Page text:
- Most people once they reach adult age really have no need to save small change, but it does tend to collect, and turning it into something of a game can be fun, especially if you have kids around. It's a useful reminder for adults and education for children in the importance of spending and saving with some degree of care. You don't have to save for yourself - a change jar makes an excellent "charity" fund, gift fund or similar non-self directed, though modest, source of funding.

- Spoiler alert: stop reading here if you don't want to know how much the jar holds. If you fill the jar with silver change, primarily nickels, dimes and quarters, it will contain approximately two hundred fifty dollars when full. If you go one step further, eliminating nickels (dimes and quarters weigh exactly the same per dollar and are much more compact than nickels), you will find you have almost three hundred when full.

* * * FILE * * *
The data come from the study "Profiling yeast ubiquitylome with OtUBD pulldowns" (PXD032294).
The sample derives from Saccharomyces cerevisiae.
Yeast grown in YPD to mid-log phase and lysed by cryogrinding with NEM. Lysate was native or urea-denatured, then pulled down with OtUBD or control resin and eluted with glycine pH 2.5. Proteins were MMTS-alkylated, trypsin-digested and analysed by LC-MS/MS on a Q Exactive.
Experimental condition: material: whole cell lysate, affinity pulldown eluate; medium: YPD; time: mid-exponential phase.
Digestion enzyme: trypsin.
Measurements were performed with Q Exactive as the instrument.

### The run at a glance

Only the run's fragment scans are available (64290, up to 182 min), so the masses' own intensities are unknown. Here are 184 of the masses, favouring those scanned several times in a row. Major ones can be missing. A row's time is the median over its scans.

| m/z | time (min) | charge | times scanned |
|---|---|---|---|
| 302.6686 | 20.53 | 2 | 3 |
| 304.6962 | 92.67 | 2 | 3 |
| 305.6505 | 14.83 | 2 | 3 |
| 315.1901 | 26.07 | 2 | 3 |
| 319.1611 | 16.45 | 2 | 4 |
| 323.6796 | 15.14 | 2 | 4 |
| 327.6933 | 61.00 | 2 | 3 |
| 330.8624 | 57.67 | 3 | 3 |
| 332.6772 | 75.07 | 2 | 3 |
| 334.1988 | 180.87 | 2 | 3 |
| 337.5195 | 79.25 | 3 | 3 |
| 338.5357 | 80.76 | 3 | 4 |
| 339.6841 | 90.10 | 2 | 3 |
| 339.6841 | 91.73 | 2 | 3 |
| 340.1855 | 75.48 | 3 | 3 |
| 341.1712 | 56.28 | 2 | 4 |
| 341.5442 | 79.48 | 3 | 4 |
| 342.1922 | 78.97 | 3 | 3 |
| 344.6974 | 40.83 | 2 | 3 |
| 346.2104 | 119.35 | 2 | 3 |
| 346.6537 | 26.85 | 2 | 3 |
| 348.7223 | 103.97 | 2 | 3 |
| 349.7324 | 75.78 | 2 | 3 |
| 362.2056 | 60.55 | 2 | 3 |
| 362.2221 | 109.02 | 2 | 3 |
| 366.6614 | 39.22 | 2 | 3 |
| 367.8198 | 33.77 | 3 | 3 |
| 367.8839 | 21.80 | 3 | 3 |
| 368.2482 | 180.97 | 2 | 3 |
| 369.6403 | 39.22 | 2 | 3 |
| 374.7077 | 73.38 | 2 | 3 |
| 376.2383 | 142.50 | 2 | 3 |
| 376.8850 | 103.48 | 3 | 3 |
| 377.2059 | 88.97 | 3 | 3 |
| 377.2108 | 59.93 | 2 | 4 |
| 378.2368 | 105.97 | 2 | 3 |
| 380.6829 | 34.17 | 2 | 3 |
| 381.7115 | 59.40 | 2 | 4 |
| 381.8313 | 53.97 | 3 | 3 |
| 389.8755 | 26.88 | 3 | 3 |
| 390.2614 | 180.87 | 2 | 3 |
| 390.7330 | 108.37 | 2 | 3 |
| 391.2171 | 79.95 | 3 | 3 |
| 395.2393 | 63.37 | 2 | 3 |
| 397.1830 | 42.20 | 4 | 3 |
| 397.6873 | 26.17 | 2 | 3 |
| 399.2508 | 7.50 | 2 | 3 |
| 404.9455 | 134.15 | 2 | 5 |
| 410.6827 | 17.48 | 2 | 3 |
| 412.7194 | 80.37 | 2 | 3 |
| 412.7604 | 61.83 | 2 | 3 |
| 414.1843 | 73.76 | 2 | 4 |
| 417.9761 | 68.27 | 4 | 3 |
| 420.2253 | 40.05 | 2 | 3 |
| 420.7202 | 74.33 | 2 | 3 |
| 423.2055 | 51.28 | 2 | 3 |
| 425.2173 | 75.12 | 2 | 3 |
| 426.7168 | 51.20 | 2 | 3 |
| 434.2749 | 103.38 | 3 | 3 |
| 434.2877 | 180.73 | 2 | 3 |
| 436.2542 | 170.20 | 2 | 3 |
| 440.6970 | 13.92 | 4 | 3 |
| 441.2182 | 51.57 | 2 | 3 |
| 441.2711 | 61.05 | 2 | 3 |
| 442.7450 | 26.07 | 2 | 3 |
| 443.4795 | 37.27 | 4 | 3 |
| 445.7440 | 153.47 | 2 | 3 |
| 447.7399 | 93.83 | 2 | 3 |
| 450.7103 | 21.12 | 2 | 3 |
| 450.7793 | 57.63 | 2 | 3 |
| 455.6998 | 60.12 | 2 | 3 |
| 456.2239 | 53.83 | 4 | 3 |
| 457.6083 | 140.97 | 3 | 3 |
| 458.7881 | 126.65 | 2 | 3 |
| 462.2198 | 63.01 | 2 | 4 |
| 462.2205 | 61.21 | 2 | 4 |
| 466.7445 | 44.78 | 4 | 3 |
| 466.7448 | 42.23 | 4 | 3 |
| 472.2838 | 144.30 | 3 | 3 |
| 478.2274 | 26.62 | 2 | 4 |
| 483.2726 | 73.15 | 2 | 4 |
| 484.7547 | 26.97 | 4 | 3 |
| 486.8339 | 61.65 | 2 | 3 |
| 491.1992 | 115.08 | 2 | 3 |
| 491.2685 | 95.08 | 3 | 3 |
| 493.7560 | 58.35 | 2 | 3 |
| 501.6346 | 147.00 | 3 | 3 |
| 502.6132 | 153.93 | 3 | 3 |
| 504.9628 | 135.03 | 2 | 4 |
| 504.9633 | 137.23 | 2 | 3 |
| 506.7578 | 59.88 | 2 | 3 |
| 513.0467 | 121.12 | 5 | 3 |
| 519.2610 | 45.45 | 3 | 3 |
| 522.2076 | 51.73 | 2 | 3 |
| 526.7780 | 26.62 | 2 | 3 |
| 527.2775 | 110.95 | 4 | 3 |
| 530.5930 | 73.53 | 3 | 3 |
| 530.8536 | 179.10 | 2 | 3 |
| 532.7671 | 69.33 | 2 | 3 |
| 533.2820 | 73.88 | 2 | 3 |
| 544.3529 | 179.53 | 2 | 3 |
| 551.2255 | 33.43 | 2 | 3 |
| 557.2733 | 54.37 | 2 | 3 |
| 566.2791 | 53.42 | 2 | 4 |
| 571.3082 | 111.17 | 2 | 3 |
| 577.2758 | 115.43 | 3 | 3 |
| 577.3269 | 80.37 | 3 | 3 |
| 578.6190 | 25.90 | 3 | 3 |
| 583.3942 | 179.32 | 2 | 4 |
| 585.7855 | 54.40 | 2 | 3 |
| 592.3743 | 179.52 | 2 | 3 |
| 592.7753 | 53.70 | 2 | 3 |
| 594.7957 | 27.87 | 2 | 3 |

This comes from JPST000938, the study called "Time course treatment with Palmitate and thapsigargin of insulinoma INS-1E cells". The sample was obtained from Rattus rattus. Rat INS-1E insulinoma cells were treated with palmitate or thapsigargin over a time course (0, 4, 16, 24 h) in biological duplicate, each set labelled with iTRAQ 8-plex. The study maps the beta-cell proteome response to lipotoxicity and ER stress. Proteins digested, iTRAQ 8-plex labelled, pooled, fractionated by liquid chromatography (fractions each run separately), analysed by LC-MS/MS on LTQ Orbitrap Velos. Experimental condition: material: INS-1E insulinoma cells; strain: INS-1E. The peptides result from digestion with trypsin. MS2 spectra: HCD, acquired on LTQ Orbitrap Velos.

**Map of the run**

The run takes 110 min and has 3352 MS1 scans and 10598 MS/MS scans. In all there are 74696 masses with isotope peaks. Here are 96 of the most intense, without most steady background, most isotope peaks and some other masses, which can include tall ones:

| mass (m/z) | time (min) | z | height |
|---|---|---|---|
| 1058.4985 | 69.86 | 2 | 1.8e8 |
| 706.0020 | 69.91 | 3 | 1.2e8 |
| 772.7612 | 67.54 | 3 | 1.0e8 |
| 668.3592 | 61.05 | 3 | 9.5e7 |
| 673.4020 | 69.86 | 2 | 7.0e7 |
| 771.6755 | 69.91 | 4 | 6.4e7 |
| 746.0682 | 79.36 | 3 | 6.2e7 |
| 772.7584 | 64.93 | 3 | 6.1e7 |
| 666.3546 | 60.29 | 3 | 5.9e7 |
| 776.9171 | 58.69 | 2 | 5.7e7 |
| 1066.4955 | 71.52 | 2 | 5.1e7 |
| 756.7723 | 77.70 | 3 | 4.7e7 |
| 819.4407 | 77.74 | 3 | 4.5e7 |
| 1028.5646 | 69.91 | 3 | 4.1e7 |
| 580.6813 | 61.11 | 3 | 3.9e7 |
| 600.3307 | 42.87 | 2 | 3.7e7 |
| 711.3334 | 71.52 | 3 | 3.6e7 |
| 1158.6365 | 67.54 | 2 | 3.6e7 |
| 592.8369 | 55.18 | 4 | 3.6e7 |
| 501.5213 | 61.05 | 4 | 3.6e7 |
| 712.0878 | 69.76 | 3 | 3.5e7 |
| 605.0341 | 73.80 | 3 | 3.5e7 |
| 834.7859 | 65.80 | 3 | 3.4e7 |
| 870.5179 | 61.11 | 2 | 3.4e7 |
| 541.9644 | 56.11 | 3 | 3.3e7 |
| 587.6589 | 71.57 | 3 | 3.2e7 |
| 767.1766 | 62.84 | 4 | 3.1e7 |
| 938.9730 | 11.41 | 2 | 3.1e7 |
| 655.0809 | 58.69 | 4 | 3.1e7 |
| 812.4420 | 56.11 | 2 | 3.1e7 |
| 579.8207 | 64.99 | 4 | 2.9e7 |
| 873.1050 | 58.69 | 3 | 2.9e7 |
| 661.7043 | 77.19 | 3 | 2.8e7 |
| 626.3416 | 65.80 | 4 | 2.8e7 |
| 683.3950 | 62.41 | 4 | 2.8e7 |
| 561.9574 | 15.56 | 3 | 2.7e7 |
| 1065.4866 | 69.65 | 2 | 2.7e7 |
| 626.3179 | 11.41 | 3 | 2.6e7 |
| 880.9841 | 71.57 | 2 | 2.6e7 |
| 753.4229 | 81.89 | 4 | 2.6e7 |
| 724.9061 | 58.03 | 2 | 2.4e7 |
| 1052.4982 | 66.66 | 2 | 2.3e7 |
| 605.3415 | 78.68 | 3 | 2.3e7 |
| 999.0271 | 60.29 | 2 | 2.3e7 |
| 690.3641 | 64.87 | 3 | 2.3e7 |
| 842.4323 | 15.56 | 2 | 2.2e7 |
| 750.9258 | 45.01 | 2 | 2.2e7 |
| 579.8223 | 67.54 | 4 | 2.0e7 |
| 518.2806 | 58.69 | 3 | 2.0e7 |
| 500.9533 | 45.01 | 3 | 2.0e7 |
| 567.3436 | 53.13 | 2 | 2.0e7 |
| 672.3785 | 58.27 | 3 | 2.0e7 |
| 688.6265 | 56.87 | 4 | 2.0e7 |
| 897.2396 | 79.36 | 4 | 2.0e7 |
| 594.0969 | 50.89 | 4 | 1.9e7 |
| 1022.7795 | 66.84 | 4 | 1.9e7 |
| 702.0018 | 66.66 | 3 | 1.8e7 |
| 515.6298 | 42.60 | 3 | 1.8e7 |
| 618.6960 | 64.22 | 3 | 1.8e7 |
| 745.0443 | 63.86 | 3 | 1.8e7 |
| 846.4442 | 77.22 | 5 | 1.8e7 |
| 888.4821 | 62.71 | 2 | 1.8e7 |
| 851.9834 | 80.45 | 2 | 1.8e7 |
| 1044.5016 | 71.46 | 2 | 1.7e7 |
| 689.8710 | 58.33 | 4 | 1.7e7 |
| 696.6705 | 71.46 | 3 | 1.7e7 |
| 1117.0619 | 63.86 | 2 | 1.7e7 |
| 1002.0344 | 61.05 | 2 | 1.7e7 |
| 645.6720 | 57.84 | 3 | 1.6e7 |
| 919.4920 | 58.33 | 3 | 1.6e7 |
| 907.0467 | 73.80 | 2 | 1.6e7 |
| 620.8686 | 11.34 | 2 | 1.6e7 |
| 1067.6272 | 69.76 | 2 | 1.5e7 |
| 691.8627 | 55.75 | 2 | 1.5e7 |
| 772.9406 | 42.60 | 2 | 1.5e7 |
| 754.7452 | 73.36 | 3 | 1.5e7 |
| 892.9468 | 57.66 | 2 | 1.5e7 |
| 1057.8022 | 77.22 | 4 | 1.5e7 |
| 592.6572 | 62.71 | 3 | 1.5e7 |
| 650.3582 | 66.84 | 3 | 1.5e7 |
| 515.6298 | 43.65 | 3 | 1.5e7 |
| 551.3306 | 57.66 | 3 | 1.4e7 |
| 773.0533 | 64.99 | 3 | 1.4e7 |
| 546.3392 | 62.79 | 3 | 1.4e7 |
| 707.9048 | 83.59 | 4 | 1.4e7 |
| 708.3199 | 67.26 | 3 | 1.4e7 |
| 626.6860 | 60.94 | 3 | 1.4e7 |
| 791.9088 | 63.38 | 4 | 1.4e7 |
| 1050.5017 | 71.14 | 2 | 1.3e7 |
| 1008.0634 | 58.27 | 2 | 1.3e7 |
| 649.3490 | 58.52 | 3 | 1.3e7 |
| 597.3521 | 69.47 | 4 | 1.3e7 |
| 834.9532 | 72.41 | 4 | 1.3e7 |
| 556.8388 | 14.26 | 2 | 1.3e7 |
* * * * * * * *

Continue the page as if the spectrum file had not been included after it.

CJ Industries F101 Fantastic Ice Scraper with Brass Blade (Color may Vary)
CJ Industries F101 Fantastic Ice Scraper with Brass Blade (Color may Vary)
Offered by C.B.C. Supply
Price: $5.99
3 used & new from $4.95

5.0 out of 5 stars Perfect Ice Scraper - Buy in quantity for lowest price, February 4, 2014
Verified Purchase(What's this?)
Brass-bladed scrapers are far better than plastic, but have become very hard to find. On light to medium ice build-ups you will probably be astonished by how easily and cleanly this scraper works. It's as good as any I've used.

Plastic scrapers work less well when new, and quickly wear out. The plastic edge wears to a blunt, ragged surface that tends to ride over the ice rather than clear it. Unlike the brass scrapers, they are not reversible. Once the edge wears, it's gone, and you need a new scraper.